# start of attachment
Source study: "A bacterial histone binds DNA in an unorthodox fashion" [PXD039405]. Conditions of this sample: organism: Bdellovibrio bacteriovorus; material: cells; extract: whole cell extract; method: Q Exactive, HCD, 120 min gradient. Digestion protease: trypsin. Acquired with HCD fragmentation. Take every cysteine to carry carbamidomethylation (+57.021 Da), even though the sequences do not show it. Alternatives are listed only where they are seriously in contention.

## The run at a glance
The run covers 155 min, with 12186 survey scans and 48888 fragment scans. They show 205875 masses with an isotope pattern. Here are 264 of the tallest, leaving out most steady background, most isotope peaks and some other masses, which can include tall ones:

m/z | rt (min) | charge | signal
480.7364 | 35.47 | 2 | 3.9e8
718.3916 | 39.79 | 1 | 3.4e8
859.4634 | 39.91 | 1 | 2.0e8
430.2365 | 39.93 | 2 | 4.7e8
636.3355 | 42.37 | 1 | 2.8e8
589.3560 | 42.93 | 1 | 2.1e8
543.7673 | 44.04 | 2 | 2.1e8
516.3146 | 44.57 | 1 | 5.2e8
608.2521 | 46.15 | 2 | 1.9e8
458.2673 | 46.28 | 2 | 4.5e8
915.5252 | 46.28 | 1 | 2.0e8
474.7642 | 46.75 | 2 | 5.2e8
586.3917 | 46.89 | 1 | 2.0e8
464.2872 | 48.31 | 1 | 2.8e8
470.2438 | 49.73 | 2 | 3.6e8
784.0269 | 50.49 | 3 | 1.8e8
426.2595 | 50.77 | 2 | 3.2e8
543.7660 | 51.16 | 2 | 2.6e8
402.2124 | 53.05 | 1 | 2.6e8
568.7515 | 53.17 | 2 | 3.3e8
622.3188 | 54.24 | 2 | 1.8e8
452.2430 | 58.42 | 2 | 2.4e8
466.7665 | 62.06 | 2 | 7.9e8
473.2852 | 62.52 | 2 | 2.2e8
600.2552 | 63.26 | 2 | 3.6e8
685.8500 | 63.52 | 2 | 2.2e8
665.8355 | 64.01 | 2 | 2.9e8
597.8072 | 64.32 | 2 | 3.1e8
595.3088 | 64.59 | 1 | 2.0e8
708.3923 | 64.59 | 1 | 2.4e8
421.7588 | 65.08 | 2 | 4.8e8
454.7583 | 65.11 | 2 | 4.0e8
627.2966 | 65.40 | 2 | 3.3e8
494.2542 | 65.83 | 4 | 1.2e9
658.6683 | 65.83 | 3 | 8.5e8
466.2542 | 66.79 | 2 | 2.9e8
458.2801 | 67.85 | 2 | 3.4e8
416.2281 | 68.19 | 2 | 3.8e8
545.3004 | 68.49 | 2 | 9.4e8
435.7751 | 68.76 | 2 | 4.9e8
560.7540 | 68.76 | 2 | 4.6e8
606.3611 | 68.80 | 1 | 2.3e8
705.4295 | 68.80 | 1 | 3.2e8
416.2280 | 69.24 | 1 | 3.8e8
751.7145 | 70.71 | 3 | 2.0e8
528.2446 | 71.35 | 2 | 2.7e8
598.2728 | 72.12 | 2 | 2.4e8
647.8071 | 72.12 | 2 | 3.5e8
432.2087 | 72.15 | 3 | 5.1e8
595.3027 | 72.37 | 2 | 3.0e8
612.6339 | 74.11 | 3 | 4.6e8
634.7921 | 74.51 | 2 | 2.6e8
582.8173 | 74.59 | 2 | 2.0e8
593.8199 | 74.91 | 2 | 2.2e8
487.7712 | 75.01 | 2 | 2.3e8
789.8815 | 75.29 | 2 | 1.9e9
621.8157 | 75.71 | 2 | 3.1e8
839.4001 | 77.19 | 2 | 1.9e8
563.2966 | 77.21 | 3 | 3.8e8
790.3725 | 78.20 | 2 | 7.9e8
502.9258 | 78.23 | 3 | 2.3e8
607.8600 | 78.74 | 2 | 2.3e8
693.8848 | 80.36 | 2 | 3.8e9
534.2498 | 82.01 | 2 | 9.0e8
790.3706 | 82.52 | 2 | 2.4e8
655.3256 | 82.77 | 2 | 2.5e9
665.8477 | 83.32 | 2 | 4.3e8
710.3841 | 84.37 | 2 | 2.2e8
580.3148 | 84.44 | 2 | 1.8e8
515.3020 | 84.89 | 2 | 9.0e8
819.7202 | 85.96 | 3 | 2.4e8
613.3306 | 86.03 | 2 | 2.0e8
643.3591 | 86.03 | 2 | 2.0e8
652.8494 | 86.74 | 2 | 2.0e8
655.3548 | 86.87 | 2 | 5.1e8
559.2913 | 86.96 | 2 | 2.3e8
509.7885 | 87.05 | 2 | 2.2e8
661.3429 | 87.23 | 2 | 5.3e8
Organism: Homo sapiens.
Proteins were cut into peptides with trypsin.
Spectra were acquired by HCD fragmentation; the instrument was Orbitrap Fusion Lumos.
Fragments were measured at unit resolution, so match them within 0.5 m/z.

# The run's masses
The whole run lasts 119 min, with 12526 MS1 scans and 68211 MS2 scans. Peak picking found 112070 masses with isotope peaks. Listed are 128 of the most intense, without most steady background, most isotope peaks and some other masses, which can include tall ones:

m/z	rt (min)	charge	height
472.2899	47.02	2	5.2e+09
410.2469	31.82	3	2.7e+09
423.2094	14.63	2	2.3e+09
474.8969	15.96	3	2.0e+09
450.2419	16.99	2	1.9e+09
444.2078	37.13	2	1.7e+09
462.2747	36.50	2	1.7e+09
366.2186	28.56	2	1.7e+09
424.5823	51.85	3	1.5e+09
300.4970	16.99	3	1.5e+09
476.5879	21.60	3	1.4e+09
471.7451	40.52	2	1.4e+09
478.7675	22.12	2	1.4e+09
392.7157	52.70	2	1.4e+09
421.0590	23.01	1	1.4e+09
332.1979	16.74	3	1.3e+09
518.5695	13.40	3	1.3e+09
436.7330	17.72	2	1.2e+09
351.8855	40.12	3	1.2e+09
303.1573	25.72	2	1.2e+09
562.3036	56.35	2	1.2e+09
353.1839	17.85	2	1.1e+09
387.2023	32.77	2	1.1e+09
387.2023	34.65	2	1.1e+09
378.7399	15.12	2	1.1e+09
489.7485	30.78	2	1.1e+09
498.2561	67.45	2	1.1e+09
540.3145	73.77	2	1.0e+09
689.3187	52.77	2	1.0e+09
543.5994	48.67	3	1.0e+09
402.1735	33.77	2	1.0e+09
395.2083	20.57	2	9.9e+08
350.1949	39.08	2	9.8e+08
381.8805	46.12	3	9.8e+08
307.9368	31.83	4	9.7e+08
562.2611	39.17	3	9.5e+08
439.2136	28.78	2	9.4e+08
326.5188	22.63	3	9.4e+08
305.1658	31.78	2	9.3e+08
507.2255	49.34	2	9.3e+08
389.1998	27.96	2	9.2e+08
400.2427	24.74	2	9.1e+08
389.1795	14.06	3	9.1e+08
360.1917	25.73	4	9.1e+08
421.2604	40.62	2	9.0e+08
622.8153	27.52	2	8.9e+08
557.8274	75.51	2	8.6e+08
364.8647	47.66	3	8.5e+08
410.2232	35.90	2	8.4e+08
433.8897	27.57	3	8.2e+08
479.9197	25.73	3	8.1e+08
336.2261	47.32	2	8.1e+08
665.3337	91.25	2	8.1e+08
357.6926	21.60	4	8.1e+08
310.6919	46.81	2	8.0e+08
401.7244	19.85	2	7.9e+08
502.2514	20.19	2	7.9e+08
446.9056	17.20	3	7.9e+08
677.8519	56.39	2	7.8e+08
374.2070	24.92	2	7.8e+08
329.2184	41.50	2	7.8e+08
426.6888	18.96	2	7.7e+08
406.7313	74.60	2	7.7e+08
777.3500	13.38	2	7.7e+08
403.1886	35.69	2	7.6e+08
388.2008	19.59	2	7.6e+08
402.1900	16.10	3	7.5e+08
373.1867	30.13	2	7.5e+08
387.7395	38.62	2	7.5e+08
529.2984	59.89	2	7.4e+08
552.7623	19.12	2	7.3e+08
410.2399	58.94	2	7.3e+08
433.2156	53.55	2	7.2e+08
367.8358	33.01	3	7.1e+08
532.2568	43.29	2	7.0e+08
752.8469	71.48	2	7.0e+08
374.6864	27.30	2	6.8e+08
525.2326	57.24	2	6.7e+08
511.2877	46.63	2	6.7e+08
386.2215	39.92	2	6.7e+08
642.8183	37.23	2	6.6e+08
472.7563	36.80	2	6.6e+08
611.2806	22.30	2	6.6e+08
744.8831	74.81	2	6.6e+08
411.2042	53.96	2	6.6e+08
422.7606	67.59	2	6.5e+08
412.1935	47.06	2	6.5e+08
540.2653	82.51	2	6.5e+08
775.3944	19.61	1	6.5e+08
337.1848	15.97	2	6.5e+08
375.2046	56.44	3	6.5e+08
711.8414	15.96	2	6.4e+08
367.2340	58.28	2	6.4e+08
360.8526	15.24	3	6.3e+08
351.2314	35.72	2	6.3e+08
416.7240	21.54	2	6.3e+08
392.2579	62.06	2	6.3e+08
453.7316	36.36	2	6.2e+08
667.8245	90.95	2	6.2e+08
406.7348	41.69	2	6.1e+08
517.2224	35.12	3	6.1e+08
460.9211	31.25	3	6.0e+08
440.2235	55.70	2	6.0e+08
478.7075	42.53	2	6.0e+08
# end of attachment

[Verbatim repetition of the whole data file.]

Source study: "A bacterial histone binds DNA in an unorthodox fashion" [PXD039405]. Conditions of this sample: organism: Bdellovibrio bacteriovorus; material: cells; extract: whole cell extract; method: Q Exactive, HCD, 120 min gradient. Digestion protease: trypsin. Acquired with HCD fragmentation. Take every cysteine to carry carbamidomethylation (+57.021 Da), even though the sequences do not show it. Alternatives are listed only where they are seriously in contention.

## The run at a glance
The run covers 155 min, with 12186 survey scans and 48888 fragment scans. They show 205875 masses with an isotope pattern. Here are 264 of the tallest, leaving out most steady background, most isotope peaks and some other masses, which can include tall ones:

m/z | rt (min) | charge | signal
480.7364 | 35.47 | 2 | 3.9e8
718.3916 | 39.79 | 1 | 3.4e8
859.4634 | 39.91 | 1 | 2.0e8
430.2365 | 39.93 | 2 | 4.7e8
636.3355 | 42.37 | 1 | 2.8e8
589.3560 | 42.93 | 1 | 2.1e8
543.7673 | 44.04 | 2 | 2.1e8
516.3146 | 44.57 | 1 | 5.2e8
608.2521 | 46.15 | 2 | 1.9e8
458.2673 | 46.28 | 2 | 4.5e8
915.5252 | 46.28 | 1 | 2.0e8
474.7642 | 46.75 | 2 | 5.2e8
586.3917 | 46.89 | 1 | 2.0e8
464.2872 | 48.31 | 1 | 2.8e8
470.2438 | 49.73 | 2 | 3.6e8
784.0269 | 50.49 | 3 | 1.8e8
426.2595 | 50.77 | 2 | 3.2e8
543.7660 | 51.16 | 2 | 2.6e8
402.2124 | 53.05 | 1 | 2.6e8
568.7515 | 53.17 | 2 | 3.3e8
622.3188 | 54.24 | 2 | 1.8e8
452.2430 | 58.42 | 2 | 2.4e8
466.7665 | 62.06 | 2 | 7.9e8
473.2852 | 62.52 | 2 | 2.2e8
600.2552 | 63.26 | 2 | 3.6e8
685.8500 | 63.52 | 2 | 2.2e8
665.8355 | 64.01 | 2 | 2.9e8
597.8072 | 64.32 | 2 | 3.1e8
595.3088 | 64.59 | 1 | 2.0e8
708.3923 | 64.59 | 1 | 2.4e8
421.7588 | 65.08 | 2 | 4.8e8
454.7583 | 65.11 | 2 | 4.0e8
627.2966 | 65.40 | 2 | 3.3e8
494.2542 | 65.83 | 4 | 1.2e9
658.6683 | 65.83 | 3 | 8.5e8
466.2542 | 66.79 | 2 | 2.9e8
458.2801 | 67.85 | 2 | 3.4e8
416.2281 | 68.19 | 2 | 3.8e8
545.3004 | 68.49 | 2 | 9.4e8
435.7751 | 68.76 | 2 | 4.9e8
560.7540 | 68.76 | 2 | 4.6e8
606.3611 | 68.80 | 1 | 2.3e8
705.4295 | 68.80 | 1 | 3.2e8
416.2280 | 69.24 | 1 | 3.8e8
751.7145 | 70.71 | 3 | 2.0e8
528.2446 | 71.35 | 2 | 2.7e8
598.2728 | 72.12 | 2 | 2.4e8
647.8071 | 72.12 | 2 | 3.5e8
432.2087 | 72.15 | 3 | 5.1e8
595.3027 | 72.37 | 2 | 3.0e8
612.6339 | 74.11 | 3 | 4.6e8
634.7921 | 74.51 | 2 | 2.6e8
582.8173 | 74.59 | 2 | 2.0e8
593.8199 | 74.91 | 2 | 2.2e8
487.7712 | 75.01 | 2 | 2.3e8
789.8815 | 75.29 | 2 | 1.9e9
621.8157 | 75.71 | 2 | 3.1e8
839.4001 | 77.19 | 2 | 1.9e8
563.2966 | 77.21 | 3 | 3.8e8
790.3725 | 78.20 | 2 | 7.9e8
502.9258 | 78.23 | 3 | 2.3e8
607.8600 | 78.74 | 2 | 2.3e8
693.8848 | 80.36 | 2 | 3.8e9
534.2498 | 82.01 | 2 | 9.0e8
790.3706 | 82.52 | 2 | 2.4e8
655.3256 | 82.77 | 2 | 2.5e9
665.8477 | 83.32 | 2 | 4.3e8
710.3841 | 84.37 | 2 | 2.2e8
580.3148 | 84.44 | 2 | 1.8e8
515.3020 | 84.89 | 2 | 9.0e8
819.7202 | 85.96 | 3 | 2.4e8
613.3306 | 86.03 | 2 | 2.0e8
643.3591 | 86.03 | 2 | 2.0e8
652.8494 | 86.74 | 2 | 2.0e8
655.3548 | 86.87 | 2 | 5.1e8
559.2913 | 86.96 | 2 | 2.3e8
509.7885 | 87.05 | 2 | 2.2e8
661.3429 | 87.23 | 2 | 5.3e8
Organism: Homo sapiens.
Proteins were cut into peptides with trypsin.
Spectra were acquired by HCD fragmentation; the instrument was Orbitrap Fusion Lumos.
Fragments were measured at unit resolution, so match them within 0.5 m/z.

# The run's masses
The whole run lasts 119 min, with 12526 MS1 scans and 68211 MS2 scans. Peak picking found 112070 masses with isotope peaks. Listed are 128 of the most intense, without most steady background, most isotope peaks and some other masses, which can include tall ones:

m/z	rt (min)	charge	height
472.2899	47.02	2	5.2e+09
410.2469	31.82	3	2.7e+09
423.2094	14.63	2	2.3e+09
474.8969	15.96	3	2.0e+09
450.2419	16.99	2	1.9e+09
444.2078	37.13	2	1.7e+09
462.2747	36.50	2	1.7e+09
366.2186	28.56	2	1.7e+09
424.5823	51.85	3	1.5e+09
300.4970	16.99	3	1.5e+09
476.5879	21.60	3	1.4e+09
471.7451	40.52	2	1.4e+09
478.7675	22.12	2	1.4e+09
392.7157	52.70	2	1.4e+09
421.0590	23.01	1	1.4e+09
332.1979	16.74	3	1.3e+09
518.5695	13.40	3	1.3e+09
436.7330	17.72	2	1.2e+09
351.8855	40.12	3	1.2e+09
303.1573	25.72	2	1.2e+09
562.3036	56.35	2	1.2e+09
353.1839	17.85	2	1.1e+09
387.2023	32.77	2	1.1e+09
387.2023	34.65	2	1.1e+09
378.7399	15.12	2	1.1e+09
489.7485	30.78	2	1.1e+09
498.2561	67.45	2	1.1e+09
540.3145	73.77	2	1.0e+09
689.3187	52.77	2	1.0e+09
543.5994	48.67	3	1.0e+09
402.1735	33.77	2	1.0e+09
395.2083	20.57	2	9.9e+08
350.1949	39.08	2	9.8e+08
381.8805	46.12	3	9.8e+08
307.9368	31.83	4	9.7e+08
562.2611	39.17	3	9.5e+08
439.2136	28.78	2	9.4e+08
326.5188	22.63	3	9.4e+08
305.1658	31.78	2	9.3e+08
507.2255	49.34	2	9.3e+08
389.1998	27.96	2	9.2e+08
400.2427	24.74	2	9.1e+08
389.1795	14.06	3	9.1e+08
360.1917	25.73	4	9.1e+08
421.2604	40.62	2	9.0e+08
622.8153	27.52	2	8.9e+08
557.8274	75.51	2	8.6e+08
364.8647	47.66	3	8.5e+08
410.2232	35.90	2	8.4e+08
433.8897	27.57	3	8.2e+08
479.9197	25.73	3	8.1e+08
336.2261	47.32	2	8.1e+08
665.3337	91.25	2	8.1e+08
357.6926	21.60	4	8.1e+08
310.6919	46.81	2	8.0e+08
401.7244	19.85	2	7.9e+08
502.2514	20.19	2	7.9e+08
446.9056	17.20	3	7.9e+08
677.8519	56.39	2	7.8e+08
374.2070	24.92	2	7.8e+08
329.2184	41.50	2	7.8e+08
426.6888	18.96	2	7.7e+08
406.7313	74.60	2	7.7e+08
777.3500	13.38	2	7.7e+08
403.1886	35.69	2	7.6e+08
388.2008	19.59	2	7.6e+08
402.1900	16.10	3	7.5e+08
373.1867	30.13	2	7.5e+08
387.7395	38.62	2	7.5e+08
529.2984	59.89	2	7.4e+08
552.7623	19.12	2	7.3e+08
410.2399	58.94	2	7.3e+08
433.2156	53.55	2	7.2e+08
367.8358	33.01	3	7.1e+08
532.2568	43.29	2	7.0e+08
752.8469	71.48	2	7.0e+08
374.6864	27.30	2	6.8e+08
525.2326	57.24	2	6.7e+08
511.2877	46.63	2	6.7e+08
386.2215	39.92	2	6.7e+08
642.8183	37.23	2	6.6e+08
472.7563	36.80	2	6.6e+08
611.2806	22.30	2	6.6e+08
744.8831	74.81	2	6.6e+08
411.2042	53.96	2	6.6e+08
422.7606	67.59	2	6.5e+08
412.1935	47.06	2	6.5e+08
540.2653	82.51	2	6.5e+08
775.3944	19.61	1	6.5e+08
337.1848	15.97	2	6.5e+08
375.2046	56.44	3	6.5e+08
711.8414	15.96	2	6.4e+08
367.2340	58.28	2	6.4e+08
360.8526	15.24	3	6.3e+08
351.2314	35.72	2	6.3e+08
416.7240	21.54	2	6.3e+08
392.2579	62.06	2	6.3e+08
453.7316	36.36	2	6.2e+08
667.8245	90.95	2	6.2e+08
406.7348	41.69	2	6.1e+08
517.2224	35.12	3	6.1e+08
460.9211	31.25	3	6.0e+08
440.2235	55.70	2	6.0e+08
478.7075	42.53	2	6.0e+08